Thomas Jefferson, one of the founding fathers of our nation, created his own version of the Bible. Jefferson did not care for the miraculous aspects of Scripture, the resurrection of Jesus or His followers who wrote the New Testament. He called them “ignorant, unlettered men” who created “superstitions, fanaticisms, and fabrications.” So, with a razor and glue in hand, Jefferson cut and pasted a version of the Bible he called, The Life and Morals of Jesus of Nazareth.
It seems the spirit of Jefferson lives on in our nation. Scripture cutters have always been among us and continue their work to this day. Some have given themselves to cutting and deconstructing Scripture to such a degree it has become a drug of choice. They have become pushers of this drug and the kingdom of darkness has used that addiction to create spiritual drug cartels that produce addicts ready to mainline strange and unhealthy doctrines.
While this cutting is taking place, it is easy to miss an important distinction. While there are people who are pulling a Thomas Jefferson with misguided cuts of Scripture, others are rightly dividing the Word by carefully unpacking the historical background required to correctly interpret and understand what was written. For example, trying to understand a difficult section of Scripture without knowing the context and audience to whom it was written will leave you with a partial, and in some cases, a dangerous misunderstanding. We need this valuable insight if we are to rightly represent the heart of God.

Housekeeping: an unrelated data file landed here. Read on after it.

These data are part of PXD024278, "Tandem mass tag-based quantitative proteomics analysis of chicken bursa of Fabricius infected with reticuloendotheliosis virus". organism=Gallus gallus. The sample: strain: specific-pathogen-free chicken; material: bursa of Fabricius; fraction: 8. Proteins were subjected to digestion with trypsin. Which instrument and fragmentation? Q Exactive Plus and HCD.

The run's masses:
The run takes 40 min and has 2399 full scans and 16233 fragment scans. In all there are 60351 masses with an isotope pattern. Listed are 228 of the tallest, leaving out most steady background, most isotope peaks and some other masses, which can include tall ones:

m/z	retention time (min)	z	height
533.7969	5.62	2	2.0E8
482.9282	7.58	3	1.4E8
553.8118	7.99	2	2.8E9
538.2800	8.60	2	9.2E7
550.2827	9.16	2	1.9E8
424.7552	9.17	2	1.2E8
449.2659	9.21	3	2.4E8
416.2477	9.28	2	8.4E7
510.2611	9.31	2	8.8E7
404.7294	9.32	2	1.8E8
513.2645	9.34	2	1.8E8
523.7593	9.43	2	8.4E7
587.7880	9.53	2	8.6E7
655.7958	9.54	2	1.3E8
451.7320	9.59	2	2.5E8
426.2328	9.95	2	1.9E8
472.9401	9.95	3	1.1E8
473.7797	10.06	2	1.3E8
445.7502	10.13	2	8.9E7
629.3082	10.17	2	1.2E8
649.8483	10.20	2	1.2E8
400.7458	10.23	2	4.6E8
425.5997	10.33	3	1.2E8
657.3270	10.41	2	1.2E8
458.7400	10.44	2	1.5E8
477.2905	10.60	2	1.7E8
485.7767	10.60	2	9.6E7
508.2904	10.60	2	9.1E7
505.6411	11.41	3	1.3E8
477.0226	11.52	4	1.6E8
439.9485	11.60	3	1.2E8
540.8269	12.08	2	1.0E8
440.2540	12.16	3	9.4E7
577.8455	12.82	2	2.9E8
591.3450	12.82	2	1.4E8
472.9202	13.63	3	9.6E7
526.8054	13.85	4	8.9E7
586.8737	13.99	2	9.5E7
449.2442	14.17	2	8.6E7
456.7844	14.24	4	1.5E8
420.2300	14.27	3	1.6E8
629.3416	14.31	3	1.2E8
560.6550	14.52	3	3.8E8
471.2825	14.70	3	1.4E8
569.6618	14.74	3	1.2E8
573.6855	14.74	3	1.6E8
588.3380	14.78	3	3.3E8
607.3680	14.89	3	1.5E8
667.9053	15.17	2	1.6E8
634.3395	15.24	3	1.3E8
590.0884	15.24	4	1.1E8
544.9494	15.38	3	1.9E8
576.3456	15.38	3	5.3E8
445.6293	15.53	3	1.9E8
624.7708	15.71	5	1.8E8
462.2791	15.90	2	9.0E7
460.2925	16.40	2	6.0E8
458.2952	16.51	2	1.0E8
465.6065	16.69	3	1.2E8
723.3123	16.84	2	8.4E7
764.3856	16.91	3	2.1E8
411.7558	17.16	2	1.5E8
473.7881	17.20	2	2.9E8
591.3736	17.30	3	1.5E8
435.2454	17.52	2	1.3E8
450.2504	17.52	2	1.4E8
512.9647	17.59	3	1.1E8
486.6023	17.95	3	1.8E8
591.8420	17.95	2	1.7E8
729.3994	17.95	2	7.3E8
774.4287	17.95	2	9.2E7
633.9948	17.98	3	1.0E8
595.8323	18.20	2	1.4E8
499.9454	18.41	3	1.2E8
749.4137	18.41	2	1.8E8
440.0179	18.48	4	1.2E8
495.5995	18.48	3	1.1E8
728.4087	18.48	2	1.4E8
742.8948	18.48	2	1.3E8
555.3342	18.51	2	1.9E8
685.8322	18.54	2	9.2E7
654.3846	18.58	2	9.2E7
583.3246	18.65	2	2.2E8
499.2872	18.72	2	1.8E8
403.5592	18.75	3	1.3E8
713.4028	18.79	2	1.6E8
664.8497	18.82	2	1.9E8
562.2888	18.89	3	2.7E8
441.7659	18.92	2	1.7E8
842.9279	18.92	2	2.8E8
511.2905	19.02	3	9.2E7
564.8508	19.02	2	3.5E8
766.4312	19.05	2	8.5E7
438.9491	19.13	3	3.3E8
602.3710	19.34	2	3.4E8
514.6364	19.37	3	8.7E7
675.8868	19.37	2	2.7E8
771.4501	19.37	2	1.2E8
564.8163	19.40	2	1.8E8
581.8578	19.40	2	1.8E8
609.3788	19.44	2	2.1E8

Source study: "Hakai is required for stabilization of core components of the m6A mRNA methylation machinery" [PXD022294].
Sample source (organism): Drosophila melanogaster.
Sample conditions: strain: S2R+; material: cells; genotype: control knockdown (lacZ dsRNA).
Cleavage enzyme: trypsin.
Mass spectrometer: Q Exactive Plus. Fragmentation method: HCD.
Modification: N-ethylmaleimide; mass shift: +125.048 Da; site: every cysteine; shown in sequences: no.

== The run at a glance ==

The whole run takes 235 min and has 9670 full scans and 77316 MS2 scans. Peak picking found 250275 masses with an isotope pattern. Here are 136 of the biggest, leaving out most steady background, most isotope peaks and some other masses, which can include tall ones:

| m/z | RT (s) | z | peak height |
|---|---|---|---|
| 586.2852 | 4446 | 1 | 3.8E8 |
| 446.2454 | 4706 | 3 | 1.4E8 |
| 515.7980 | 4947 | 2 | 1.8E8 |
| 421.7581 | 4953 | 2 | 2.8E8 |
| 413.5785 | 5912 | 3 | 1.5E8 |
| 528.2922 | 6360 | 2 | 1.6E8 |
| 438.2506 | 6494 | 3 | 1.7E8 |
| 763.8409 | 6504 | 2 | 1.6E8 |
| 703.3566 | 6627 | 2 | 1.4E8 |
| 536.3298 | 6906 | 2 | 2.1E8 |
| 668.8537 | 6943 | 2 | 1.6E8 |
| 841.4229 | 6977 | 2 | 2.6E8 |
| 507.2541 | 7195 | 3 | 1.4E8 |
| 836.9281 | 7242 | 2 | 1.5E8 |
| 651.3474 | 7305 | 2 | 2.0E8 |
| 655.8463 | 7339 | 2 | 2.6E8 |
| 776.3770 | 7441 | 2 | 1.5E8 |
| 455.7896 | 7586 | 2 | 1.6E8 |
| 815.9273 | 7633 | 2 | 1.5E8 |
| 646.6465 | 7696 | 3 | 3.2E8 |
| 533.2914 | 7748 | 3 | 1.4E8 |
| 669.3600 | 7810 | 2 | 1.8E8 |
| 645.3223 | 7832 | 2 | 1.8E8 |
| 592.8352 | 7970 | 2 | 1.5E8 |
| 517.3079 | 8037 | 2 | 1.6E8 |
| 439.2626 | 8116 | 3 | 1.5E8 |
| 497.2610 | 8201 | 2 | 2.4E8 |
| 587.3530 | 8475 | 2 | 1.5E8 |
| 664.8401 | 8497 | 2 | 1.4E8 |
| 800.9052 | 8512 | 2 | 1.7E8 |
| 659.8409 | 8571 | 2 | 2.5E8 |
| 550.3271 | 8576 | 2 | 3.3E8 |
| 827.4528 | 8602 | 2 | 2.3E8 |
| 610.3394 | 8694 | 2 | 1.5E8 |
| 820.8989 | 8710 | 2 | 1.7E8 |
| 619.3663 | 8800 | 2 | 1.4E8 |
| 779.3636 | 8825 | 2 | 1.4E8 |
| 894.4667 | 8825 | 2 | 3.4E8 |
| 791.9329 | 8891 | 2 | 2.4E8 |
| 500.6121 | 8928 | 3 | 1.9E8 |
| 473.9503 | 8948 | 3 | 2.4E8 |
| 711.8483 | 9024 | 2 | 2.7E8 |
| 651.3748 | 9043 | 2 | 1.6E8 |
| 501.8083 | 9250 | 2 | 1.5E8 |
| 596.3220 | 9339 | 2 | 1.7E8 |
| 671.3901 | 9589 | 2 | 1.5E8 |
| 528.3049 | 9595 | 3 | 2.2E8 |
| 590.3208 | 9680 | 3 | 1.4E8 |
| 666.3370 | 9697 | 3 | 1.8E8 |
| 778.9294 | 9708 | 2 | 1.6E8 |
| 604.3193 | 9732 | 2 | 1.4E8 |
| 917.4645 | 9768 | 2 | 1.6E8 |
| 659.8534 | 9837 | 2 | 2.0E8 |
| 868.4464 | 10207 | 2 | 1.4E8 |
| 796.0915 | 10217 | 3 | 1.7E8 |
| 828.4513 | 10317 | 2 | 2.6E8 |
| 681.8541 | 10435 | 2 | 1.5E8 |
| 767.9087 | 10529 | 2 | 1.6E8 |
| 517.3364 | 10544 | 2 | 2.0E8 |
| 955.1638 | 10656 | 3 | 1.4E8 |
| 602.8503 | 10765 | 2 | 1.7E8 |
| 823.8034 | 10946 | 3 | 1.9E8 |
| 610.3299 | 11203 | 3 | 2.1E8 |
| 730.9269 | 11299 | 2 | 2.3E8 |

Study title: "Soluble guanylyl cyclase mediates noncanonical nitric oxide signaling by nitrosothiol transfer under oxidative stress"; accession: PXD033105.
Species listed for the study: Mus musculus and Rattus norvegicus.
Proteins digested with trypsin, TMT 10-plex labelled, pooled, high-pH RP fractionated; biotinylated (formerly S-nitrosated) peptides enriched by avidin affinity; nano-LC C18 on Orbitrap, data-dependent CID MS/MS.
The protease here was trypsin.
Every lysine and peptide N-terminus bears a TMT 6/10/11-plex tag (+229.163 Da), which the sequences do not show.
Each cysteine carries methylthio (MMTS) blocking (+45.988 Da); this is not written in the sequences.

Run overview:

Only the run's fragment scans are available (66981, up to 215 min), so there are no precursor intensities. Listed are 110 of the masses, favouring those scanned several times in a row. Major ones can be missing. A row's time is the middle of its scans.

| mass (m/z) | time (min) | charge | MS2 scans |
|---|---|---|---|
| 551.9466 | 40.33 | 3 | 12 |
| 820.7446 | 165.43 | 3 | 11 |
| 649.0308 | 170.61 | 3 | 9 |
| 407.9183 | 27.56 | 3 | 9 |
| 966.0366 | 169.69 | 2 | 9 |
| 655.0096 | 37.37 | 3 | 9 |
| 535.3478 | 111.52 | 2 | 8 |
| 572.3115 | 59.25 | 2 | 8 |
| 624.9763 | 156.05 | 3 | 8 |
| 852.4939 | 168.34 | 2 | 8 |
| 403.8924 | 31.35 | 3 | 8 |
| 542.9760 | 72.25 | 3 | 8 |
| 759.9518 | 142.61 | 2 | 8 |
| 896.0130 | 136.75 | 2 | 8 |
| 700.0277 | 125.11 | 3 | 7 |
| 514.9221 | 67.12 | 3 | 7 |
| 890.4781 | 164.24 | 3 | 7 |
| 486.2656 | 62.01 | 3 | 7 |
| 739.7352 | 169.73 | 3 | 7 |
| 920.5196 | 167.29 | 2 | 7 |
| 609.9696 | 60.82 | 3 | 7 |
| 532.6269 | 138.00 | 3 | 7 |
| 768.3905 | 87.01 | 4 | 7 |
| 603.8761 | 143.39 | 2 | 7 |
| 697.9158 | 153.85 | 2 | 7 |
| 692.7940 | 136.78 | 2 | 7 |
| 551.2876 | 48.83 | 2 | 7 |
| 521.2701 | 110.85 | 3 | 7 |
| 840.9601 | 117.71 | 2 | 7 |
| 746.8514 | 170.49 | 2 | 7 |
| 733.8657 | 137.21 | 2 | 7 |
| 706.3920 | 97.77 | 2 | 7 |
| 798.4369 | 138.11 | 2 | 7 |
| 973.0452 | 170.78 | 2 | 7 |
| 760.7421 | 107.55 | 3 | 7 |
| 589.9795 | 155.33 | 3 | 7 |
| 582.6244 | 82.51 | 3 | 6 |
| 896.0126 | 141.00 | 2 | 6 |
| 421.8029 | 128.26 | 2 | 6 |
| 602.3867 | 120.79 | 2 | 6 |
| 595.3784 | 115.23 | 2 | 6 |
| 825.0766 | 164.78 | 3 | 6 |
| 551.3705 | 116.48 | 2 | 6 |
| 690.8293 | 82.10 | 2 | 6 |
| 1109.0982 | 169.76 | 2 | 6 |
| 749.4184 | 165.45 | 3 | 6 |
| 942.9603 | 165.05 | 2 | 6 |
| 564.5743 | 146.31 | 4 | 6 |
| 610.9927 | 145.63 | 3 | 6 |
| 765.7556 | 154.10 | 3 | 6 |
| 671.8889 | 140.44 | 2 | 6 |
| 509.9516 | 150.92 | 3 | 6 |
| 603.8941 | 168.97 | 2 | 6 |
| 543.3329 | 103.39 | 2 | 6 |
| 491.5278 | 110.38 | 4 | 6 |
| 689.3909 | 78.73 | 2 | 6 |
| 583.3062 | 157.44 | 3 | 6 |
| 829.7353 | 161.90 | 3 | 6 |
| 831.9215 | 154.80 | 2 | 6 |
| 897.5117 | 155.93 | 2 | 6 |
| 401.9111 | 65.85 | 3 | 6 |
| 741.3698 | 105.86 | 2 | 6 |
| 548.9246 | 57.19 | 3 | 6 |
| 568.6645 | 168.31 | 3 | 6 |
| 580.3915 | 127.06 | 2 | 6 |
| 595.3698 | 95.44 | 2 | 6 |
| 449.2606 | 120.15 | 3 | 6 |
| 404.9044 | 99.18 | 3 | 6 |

A reformation is taking place within the Church. The process of reformation has produced a renewed desire to correctly interpret Scripture and to take a second look at our tightly held assumptions. This Spirit-birthed stirring has come to prepare us to consider new and undiscovered aspects of our faith.
Jude, a half-brother of Jesus, wrote to the believers in his day about this subject, “I felt the necessity to write to you appealing that you contend earnestly for the faith which was once for all handed down to the saints.” The faith Jude described was the original deposit of faith that we will spend the rest of our lives trying to unpack and understand. Some call this faith a progressive revelation. It is not progressive in content but in the way we progressively unpack the immensity of its original deposit. On our best day, we only see bits and pieces of the truth of God. Contending for an understanding of the original deposit is not meant to be a contentious interaction with other believers. It is supposed to be an honest and honorable search for a clear understanding of a truth that remains the same, yesterday, today and forever.
Surround your life with trusted people who are gifted in the area of biblical interpretation. Give these interpreters the time needed to work out their own understanding of what they offer before you blast them away with a premature dismissal. These inquisitive relationships are part of a healthy spirituality. Put down your fear, your biblical cutting tools and the all-too-easy-to-attach label of “heretic”. Let the Spirit walk you through this uncomfortable season of reformation with wisdom and discernment. On the other side of these challenging experiences, you will discover a stronger, healthier and more informed version of the Church.